Intrepid Optimist is the place where I can share my stories; fact, fiction and thoughts from the past and present. It’s Written by myself for people who believe adventure knows no age
The other evening, having spent much of the afternoon doing little, I took myself to my local gastropub and found myself in the enjoyable company of a couple of other like-minded gents. Having covered and dismissed, in short shrift, women, weather, and Brexit in that order, we moved on to a more serious topic, that of Scottish whisky and its very beginnings.
To assist us in our deliberations, we tested a couple of new names from the landlord’s ever-increasing collection of single malt whiskies, or rather they did. I chose one of the few blended Scotch on display
Frankly, there was little to deliberate, as it seemed we were in agreement that the genesis of Scottish whisky began with the Phoenicians and it was these early Semitic traders and the first distillers of alcohol, who had passed their knowledge on to the Irish in the late 12th century. The Scots, being in close contact with their fellow Celts carried on the process at the same time.
We know that in the Middle Ages, most Scots farmers must have distilled enough for the family and their workers but it was not until the seventeenth century it came on to the market, where it was generally known as pot-still whisky; its flavour varying from place to place.
As there were no grapes in Ireland or Scotland it was necessary to make the mash out of oats, with barley becoming the preferred ingredient. They called the result usque beatha, which, like aqua vitae and eau de vie translate as water of life. Eventually, we English who could not get our tongues around the Celtic language but took a liking to this Scottish nectar and named it whisky.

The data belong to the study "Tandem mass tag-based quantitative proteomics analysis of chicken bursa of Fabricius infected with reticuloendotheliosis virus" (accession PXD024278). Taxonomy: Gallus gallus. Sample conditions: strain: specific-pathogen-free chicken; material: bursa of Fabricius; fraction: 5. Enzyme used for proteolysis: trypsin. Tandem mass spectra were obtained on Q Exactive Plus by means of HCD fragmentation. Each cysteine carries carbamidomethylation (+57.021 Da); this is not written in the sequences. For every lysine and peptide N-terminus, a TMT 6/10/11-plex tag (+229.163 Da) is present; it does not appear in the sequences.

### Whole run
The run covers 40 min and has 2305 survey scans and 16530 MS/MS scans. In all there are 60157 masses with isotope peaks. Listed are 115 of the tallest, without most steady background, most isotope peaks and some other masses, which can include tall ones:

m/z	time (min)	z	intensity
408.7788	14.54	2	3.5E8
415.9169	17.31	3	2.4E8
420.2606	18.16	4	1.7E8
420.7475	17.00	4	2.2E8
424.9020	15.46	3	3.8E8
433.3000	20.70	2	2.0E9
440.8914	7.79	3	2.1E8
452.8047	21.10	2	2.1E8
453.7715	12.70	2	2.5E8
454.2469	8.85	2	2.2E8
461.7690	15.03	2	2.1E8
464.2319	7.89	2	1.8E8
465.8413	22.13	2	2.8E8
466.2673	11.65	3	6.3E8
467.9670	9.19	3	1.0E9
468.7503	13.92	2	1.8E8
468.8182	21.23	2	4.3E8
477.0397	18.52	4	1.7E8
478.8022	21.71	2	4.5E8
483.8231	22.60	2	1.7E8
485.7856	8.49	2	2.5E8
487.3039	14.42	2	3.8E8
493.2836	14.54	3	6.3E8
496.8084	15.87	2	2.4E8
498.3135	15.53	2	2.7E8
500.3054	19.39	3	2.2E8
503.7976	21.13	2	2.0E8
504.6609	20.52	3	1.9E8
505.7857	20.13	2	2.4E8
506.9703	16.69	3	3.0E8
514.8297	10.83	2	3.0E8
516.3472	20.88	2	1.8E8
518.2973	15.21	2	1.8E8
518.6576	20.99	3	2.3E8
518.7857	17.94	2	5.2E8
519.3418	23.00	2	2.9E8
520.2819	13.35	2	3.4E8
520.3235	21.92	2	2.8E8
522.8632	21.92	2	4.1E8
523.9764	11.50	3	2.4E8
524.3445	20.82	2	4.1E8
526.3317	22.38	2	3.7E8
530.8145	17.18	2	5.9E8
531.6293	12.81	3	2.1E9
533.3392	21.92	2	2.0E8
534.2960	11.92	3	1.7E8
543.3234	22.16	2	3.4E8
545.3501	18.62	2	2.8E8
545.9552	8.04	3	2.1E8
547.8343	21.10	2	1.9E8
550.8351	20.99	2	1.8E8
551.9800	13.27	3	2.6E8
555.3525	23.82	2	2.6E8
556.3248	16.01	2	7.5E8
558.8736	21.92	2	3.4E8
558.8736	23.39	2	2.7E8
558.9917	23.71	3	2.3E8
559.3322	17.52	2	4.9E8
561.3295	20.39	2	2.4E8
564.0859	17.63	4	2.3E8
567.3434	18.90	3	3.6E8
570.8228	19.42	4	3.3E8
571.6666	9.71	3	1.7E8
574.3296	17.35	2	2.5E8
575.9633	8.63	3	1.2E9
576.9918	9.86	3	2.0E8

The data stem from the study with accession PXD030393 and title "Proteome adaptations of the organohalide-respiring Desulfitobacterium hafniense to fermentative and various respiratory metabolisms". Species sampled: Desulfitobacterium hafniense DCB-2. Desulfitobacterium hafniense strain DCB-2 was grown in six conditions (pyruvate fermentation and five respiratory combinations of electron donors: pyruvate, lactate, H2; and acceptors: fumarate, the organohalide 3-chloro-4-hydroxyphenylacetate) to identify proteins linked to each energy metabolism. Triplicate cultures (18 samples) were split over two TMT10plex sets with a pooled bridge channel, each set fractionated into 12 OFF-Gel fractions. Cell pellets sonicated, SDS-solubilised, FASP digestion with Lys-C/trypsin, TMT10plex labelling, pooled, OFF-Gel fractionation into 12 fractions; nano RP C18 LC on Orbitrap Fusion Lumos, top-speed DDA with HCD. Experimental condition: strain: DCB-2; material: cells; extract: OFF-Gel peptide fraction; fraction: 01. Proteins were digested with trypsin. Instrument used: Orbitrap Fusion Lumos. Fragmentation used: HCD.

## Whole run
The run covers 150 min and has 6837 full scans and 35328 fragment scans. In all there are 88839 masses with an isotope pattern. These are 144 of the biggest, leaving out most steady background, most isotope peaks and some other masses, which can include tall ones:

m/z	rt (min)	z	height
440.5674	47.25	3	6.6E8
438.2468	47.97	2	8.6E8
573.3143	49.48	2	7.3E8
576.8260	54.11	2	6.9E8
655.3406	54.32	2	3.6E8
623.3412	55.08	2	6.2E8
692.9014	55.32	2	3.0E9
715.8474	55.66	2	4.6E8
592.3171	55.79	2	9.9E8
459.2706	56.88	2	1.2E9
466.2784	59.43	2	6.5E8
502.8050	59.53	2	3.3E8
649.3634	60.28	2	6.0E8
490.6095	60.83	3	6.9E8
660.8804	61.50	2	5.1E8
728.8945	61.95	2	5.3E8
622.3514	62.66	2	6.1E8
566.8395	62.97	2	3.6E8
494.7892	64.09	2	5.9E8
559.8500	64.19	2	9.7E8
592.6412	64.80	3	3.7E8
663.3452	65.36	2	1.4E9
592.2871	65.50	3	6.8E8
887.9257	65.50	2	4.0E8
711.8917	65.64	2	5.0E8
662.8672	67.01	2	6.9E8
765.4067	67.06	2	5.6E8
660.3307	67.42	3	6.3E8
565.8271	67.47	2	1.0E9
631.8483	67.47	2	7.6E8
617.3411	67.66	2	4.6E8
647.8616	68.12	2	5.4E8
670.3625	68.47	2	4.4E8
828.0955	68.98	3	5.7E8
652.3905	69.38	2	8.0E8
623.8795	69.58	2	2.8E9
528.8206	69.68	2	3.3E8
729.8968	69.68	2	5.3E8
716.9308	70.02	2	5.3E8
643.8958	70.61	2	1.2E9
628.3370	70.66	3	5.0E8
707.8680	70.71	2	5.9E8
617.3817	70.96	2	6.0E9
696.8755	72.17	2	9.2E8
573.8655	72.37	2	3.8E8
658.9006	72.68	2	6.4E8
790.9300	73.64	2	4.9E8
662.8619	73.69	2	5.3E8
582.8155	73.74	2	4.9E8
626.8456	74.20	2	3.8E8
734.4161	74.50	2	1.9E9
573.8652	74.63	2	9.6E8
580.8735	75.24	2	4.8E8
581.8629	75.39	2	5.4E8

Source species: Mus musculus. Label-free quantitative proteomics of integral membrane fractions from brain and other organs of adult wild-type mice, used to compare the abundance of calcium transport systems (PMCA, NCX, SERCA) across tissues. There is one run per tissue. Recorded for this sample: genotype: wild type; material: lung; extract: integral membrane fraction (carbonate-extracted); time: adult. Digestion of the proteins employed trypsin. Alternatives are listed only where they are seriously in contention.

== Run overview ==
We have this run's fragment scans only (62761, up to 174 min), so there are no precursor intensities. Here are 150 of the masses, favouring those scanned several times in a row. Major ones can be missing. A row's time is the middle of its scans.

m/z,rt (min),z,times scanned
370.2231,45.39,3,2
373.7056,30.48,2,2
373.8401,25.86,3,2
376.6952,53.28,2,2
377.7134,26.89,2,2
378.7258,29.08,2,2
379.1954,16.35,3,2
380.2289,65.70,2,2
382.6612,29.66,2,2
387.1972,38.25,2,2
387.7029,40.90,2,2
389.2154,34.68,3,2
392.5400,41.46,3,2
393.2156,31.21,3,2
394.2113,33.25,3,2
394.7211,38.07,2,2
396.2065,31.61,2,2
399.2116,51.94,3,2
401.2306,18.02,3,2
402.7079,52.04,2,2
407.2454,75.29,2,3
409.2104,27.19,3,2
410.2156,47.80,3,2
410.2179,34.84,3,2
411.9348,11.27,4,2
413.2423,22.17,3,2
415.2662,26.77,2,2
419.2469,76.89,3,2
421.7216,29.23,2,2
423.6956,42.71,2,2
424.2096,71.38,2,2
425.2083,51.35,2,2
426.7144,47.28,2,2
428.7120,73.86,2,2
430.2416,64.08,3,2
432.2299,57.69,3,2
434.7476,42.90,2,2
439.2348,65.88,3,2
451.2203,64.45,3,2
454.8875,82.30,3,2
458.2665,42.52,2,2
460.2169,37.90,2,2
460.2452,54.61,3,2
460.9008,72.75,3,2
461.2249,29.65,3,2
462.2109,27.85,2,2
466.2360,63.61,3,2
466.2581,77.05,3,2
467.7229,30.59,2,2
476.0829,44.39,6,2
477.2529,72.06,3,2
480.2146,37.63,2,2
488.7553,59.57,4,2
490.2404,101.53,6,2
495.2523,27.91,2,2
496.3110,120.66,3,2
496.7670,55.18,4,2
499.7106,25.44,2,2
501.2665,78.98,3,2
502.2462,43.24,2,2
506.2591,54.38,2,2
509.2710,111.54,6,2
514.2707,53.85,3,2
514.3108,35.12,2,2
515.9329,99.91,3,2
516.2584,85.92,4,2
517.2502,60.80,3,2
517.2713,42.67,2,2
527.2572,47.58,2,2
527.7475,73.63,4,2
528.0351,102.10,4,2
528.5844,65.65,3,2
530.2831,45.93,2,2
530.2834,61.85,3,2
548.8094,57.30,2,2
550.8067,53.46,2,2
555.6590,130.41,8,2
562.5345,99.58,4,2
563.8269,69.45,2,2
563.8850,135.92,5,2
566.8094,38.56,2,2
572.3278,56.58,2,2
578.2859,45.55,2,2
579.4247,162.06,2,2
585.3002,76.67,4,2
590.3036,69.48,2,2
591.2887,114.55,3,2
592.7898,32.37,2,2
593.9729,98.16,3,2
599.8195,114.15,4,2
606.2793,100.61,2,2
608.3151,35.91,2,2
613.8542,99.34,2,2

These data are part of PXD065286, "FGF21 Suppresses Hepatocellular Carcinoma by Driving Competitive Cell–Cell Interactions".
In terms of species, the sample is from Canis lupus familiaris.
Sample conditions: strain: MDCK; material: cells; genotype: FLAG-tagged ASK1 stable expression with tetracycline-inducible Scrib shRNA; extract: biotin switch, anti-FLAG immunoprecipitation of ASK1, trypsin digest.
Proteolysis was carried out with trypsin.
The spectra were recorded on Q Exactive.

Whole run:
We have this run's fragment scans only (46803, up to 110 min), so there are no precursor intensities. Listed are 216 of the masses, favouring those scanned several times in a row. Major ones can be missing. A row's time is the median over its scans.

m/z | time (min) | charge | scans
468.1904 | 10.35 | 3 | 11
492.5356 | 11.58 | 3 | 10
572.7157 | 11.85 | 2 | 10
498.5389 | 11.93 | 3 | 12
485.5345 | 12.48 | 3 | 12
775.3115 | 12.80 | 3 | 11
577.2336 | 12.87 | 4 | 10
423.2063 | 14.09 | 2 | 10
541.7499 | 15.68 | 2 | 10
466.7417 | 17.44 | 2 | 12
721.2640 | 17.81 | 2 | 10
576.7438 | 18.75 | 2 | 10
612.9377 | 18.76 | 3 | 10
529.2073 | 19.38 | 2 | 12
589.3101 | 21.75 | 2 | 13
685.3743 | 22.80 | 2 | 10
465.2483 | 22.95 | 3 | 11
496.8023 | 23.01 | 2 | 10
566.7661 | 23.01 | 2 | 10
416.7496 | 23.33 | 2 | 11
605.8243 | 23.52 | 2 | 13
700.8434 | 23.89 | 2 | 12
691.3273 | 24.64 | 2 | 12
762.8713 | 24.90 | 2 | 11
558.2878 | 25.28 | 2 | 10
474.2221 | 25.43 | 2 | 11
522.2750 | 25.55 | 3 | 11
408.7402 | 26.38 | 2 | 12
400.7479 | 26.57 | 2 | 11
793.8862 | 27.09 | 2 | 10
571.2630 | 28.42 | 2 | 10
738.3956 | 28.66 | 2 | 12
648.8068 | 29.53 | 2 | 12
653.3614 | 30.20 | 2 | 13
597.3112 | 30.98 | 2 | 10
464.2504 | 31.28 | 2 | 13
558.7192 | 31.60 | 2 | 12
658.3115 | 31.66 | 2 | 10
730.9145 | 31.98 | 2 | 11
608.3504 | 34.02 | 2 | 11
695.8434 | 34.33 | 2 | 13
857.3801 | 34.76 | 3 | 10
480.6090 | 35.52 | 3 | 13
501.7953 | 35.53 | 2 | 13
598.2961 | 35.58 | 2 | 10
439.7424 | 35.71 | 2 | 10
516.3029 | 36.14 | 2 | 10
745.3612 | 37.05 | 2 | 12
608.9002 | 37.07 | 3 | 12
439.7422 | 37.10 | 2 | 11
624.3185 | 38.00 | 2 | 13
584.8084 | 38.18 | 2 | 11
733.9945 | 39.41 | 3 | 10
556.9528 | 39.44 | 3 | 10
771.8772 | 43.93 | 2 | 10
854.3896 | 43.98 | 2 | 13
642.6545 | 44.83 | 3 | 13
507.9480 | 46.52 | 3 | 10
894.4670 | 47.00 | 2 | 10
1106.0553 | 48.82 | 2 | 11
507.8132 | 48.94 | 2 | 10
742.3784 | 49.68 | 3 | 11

However, it was not until the beginning of Queen Victoria’s reign that our taste for Scotch began. At that time in Scotland, there were more than one hundred small distilleries but only five produced for export to English consumption and these adjusted their distillation and sold it as gin. As the distilleries began to improve the quality and to experiment, one astute manufacturer blended together the grain and the malt and it was this blended spin-off which appealed more to the English taste.
In the late seventies of the nineteenth century, the larger distilling firms began to emerge and many were to become household names. By the eighties, it was becoming fashionable and the London club members began calling for a whisky and soda instead hock and soda which had been popular for so long.
The majority of present-day drinkers, including my companions at the bar, have turned to the 100% malt whiskies, whereas I, being a dinosaur in my tastes differ, in preferring a full and dark, well-aged blended Scotch. As the evening wore on, I attempted to convince my two younger companions on the majesty, for example, of a blended, Crabbie 12 year old but they preferred to defer to the trend which is – the clearer a whisky, the better. “Absolute balderdash,” said I, taking my leave.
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